4. Where will your printer be located and how many computers will be using the printer?
One of the capabilities being built-in to newer printers, both ink and laser, is wireless connectivity. Previously, if you wanted to connect your printer to a wireless network, you had to purchase a separate print server, a nasty piece of hardware that usually proved difficult to configure and nearly impossible to use without problems. I used to work for D-Link on the help desk, and I’d say the most difficult calls we had to handle dealt with print servers. No one is happier to see the end of these devices. Printers with built-in wireless capabilities are simple to set up and deploy. It’s not much harder than adding another computer to your network. A wireless-capable networked printer is available to any computer within range of the router. You could have your printer in one office and send print jobs to it from any other office in your business or any room in your house.
Another alternative is a wired network printer. Many newer laser printers have an ethernet card built-in to the chassis and can be added to your network by simply connecting a standard RJ-45 ethernet cable from the router to the printer. This means that the printer will need to be located within cable length of the router, usually 6-15′.
One advantage to a wired printer is security. If for any reason you are sending print jobs to the printer that should be kept secure from possibly being intercepted by an unauthorized 3rd party, you’ll want to have a wired connection to the router for both your computer and printer. Any data sent wirelessly to a router or printer can be compromised by being intercepted en route. For the average user this isn’t much of a concern. But if you deal with sensitive data or any information that shouldn’t be exposed to the risk of interception, it’s something to keep in mind.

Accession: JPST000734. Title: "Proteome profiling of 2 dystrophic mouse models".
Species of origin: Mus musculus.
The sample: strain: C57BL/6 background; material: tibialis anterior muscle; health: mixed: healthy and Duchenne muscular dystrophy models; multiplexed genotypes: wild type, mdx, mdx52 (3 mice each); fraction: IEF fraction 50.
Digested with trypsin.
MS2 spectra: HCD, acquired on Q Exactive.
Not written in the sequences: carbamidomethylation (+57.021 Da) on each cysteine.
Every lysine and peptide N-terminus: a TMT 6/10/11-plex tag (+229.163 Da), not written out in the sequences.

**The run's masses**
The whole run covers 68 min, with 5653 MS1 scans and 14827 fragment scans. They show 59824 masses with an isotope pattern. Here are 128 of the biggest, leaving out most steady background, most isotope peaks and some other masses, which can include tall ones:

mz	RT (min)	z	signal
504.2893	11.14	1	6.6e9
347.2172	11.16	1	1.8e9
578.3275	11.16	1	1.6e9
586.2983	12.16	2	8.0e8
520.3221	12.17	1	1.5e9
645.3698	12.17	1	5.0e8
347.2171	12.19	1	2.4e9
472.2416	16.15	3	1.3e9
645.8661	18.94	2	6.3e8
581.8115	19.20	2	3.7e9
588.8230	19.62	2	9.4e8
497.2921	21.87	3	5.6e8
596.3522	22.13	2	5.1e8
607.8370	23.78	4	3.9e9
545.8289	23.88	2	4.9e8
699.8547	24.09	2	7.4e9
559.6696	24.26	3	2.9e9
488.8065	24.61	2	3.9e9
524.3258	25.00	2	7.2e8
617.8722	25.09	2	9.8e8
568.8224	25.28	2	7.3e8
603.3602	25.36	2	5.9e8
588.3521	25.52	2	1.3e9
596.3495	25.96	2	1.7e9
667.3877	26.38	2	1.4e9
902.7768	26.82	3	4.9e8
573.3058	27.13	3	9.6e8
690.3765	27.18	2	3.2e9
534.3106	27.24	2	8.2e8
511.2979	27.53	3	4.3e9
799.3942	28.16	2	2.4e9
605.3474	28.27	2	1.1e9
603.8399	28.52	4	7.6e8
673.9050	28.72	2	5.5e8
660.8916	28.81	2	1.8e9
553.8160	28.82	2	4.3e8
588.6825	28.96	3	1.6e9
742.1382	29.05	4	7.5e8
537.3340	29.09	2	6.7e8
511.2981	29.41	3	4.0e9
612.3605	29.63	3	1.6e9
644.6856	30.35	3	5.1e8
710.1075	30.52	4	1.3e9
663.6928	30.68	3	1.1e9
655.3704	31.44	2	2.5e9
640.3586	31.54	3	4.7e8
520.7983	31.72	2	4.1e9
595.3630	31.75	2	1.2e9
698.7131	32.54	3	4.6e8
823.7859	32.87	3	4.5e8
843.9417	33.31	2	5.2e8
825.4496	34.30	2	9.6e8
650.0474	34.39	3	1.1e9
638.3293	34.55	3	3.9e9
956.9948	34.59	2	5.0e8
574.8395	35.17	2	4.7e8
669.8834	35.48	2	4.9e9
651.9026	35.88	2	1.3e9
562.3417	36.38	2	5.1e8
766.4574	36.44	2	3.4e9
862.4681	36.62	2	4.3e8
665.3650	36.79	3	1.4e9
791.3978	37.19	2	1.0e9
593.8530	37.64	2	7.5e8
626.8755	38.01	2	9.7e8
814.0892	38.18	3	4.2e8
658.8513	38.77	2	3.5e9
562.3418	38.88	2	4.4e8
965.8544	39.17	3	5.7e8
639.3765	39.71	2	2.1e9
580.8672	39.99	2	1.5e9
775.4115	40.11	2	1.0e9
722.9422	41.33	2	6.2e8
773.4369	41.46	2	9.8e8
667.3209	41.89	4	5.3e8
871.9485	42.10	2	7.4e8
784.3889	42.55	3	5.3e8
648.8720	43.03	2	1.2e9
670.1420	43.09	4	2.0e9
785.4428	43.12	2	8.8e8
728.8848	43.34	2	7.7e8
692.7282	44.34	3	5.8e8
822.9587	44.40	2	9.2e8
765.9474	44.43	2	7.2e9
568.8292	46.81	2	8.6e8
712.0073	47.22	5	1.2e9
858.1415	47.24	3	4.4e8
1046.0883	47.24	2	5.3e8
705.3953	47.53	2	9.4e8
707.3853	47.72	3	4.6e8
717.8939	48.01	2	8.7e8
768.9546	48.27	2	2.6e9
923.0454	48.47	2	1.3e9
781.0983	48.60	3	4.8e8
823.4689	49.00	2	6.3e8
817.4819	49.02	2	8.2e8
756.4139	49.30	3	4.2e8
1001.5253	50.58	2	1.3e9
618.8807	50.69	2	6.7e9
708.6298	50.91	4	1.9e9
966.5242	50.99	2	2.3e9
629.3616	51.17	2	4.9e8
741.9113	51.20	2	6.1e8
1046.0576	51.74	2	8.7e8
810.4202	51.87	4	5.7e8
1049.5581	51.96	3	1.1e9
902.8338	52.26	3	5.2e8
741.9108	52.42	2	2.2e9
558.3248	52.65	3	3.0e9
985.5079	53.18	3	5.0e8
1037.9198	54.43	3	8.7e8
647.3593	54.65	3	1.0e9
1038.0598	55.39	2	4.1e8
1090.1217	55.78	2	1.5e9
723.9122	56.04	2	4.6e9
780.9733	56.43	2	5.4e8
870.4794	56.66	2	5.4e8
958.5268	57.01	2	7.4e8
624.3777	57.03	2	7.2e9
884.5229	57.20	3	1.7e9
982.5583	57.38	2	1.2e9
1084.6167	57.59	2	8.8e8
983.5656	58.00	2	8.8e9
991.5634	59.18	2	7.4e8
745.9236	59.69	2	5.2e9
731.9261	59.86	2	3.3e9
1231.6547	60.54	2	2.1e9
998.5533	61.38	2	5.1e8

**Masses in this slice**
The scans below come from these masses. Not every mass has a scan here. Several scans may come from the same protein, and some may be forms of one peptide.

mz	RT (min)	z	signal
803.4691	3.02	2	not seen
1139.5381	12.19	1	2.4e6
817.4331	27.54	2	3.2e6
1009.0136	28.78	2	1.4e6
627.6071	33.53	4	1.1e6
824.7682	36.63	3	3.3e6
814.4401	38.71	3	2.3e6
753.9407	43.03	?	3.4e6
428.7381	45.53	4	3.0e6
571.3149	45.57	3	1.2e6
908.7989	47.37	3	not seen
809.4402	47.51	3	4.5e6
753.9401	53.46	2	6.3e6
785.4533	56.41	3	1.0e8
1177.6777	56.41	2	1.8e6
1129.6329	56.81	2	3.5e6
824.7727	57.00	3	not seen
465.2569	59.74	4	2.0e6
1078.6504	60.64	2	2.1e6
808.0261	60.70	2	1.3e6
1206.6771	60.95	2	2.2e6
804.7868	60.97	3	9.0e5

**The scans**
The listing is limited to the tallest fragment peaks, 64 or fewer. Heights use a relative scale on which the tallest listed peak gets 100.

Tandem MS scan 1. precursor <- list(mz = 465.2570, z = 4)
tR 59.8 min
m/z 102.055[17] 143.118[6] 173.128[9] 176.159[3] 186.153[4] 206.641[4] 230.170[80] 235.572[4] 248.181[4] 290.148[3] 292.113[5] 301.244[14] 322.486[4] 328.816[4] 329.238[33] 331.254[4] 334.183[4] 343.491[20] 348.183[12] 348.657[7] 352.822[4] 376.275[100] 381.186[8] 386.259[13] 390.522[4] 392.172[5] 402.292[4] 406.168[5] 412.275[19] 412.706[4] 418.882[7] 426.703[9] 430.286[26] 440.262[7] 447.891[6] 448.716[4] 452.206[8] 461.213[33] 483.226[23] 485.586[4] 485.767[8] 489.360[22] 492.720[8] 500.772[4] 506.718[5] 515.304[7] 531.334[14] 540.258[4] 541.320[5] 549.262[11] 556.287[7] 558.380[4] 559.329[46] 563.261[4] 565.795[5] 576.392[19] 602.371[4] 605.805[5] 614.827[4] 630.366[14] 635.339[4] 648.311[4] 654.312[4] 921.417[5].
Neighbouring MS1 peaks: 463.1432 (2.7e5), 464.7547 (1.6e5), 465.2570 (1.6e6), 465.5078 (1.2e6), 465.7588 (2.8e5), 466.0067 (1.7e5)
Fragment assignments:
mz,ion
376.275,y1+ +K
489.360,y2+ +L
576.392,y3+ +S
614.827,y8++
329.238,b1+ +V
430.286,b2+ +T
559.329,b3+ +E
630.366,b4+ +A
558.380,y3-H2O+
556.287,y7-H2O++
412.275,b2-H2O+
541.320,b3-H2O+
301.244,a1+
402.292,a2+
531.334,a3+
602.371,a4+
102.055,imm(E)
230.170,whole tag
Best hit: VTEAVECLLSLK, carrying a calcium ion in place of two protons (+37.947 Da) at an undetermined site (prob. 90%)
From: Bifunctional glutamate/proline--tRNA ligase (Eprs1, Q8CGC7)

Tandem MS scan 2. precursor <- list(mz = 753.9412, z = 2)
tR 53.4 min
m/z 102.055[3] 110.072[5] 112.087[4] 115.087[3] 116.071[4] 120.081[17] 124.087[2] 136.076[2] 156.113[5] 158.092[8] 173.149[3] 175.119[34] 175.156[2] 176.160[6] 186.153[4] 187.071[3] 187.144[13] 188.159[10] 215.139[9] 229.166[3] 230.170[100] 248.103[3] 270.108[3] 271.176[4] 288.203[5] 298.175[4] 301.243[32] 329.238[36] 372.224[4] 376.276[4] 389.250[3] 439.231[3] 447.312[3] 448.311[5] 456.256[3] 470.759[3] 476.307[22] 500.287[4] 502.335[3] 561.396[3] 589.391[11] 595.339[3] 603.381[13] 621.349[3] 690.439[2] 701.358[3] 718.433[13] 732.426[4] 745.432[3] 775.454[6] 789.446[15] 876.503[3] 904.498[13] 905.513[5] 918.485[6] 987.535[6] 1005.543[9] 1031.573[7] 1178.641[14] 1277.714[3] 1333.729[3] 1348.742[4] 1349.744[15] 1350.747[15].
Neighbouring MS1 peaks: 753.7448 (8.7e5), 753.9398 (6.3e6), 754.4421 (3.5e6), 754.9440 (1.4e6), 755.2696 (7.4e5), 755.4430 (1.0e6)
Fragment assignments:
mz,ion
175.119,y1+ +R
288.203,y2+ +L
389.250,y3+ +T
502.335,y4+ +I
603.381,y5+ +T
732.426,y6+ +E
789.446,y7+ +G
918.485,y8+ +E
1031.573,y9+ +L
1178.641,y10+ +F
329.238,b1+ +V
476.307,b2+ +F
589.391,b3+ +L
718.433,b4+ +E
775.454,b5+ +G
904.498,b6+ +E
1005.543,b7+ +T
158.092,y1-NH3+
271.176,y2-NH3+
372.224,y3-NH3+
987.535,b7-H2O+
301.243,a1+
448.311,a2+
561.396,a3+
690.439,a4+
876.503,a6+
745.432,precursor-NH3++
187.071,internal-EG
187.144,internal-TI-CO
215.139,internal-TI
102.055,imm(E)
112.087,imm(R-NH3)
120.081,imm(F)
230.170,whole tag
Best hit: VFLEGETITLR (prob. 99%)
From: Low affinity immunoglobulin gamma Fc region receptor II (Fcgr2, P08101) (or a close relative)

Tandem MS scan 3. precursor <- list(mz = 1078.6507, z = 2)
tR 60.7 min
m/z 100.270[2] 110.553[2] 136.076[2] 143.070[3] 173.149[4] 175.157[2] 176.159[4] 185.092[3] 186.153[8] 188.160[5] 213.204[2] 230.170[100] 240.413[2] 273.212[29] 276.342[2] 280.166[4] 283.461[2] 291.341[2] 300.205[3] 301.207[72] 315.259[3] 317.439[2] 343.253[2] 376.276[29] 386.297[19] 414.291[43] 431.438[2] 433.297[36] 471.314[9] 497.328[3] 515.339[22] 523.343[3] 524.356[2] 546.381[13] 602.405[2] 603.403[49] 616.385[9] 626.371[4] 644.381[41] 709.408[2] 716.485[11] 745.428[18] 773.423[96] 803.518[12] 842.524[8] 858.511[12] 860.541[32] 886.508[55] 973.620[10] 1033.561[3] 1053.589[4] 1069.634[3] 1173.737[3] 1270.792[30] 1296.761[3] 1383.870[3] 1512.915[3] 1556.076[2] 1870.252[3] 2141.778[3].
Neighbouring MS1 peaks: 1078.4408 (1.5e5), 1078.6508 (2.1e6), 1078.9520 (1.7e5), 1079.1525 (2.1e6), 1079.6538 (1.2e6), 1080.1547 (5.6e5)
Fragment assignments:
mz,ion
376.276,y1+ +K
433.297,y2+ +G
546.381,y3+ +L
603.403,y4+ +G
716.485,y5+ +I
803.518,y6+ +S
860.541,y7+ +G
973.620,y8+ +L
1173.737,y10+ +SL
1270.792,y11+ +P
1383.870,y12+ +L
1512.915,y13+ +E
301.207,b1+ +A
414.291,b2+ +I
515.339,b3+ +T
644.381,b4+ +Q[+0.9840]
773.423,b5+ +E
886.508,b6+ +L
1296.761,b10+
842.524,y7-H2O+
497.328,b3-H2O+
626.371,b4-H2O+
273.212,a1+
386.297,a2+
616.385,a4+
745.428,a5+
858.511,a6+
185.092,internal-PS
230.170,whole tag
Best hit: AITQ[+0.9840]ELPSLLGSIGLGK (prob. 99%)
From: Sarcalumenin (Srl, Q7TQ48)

5. What is going to be the cost of consumables?
The initial cost of the printer is not the only expense you’ll be incurring over the lifetime of your printer. You need to factor in the cost of consumables, primarily ink/toner and paper, as well. With each new generation of printer the manufacturers are shrinking the volume of ink and toner in their cartridges. This makes sense when you consider they make little or no profit off the sales of the printer but instead have chosen to make most of their profit from the sales of cartridges. To increase profits they need to make you buy cartridges more frequently. This is most easily accomplished by reducing the amount of ink and toner in the cartridges so you’ll have to replace them more often. It’s true they have also reduced the price of many of their newest cartridges, but the price reduction doesn’t always reflect the amount of toner or ink in the cartridge. Your new cartridge may cost $2 less than the ones you used to buy, but you’re often only getting half the ink that was in those older cartridges.
While we can’t help you reduce the cost of the paper you buy for your printer, we can help you control the cost of ink and/or laser cartridges. On average remanufactured cartridges from CW San Diego cost from 30-45% less than the manufacturer’s suggested retail price of original cartridges. Our cartridges are filled with quality ink and toner manufactured for your specific printer, and all of our products are guaranteed for the life of the cartridge. We offer you a no-risk way to reduce the cost of ink and toner cartridges.
We encourage our customers to call us before and even while they shop for a new printer. We can let you know our prices for the cartridges required for your new printer, allowing you to make an informed decision about which printer best meets your needs.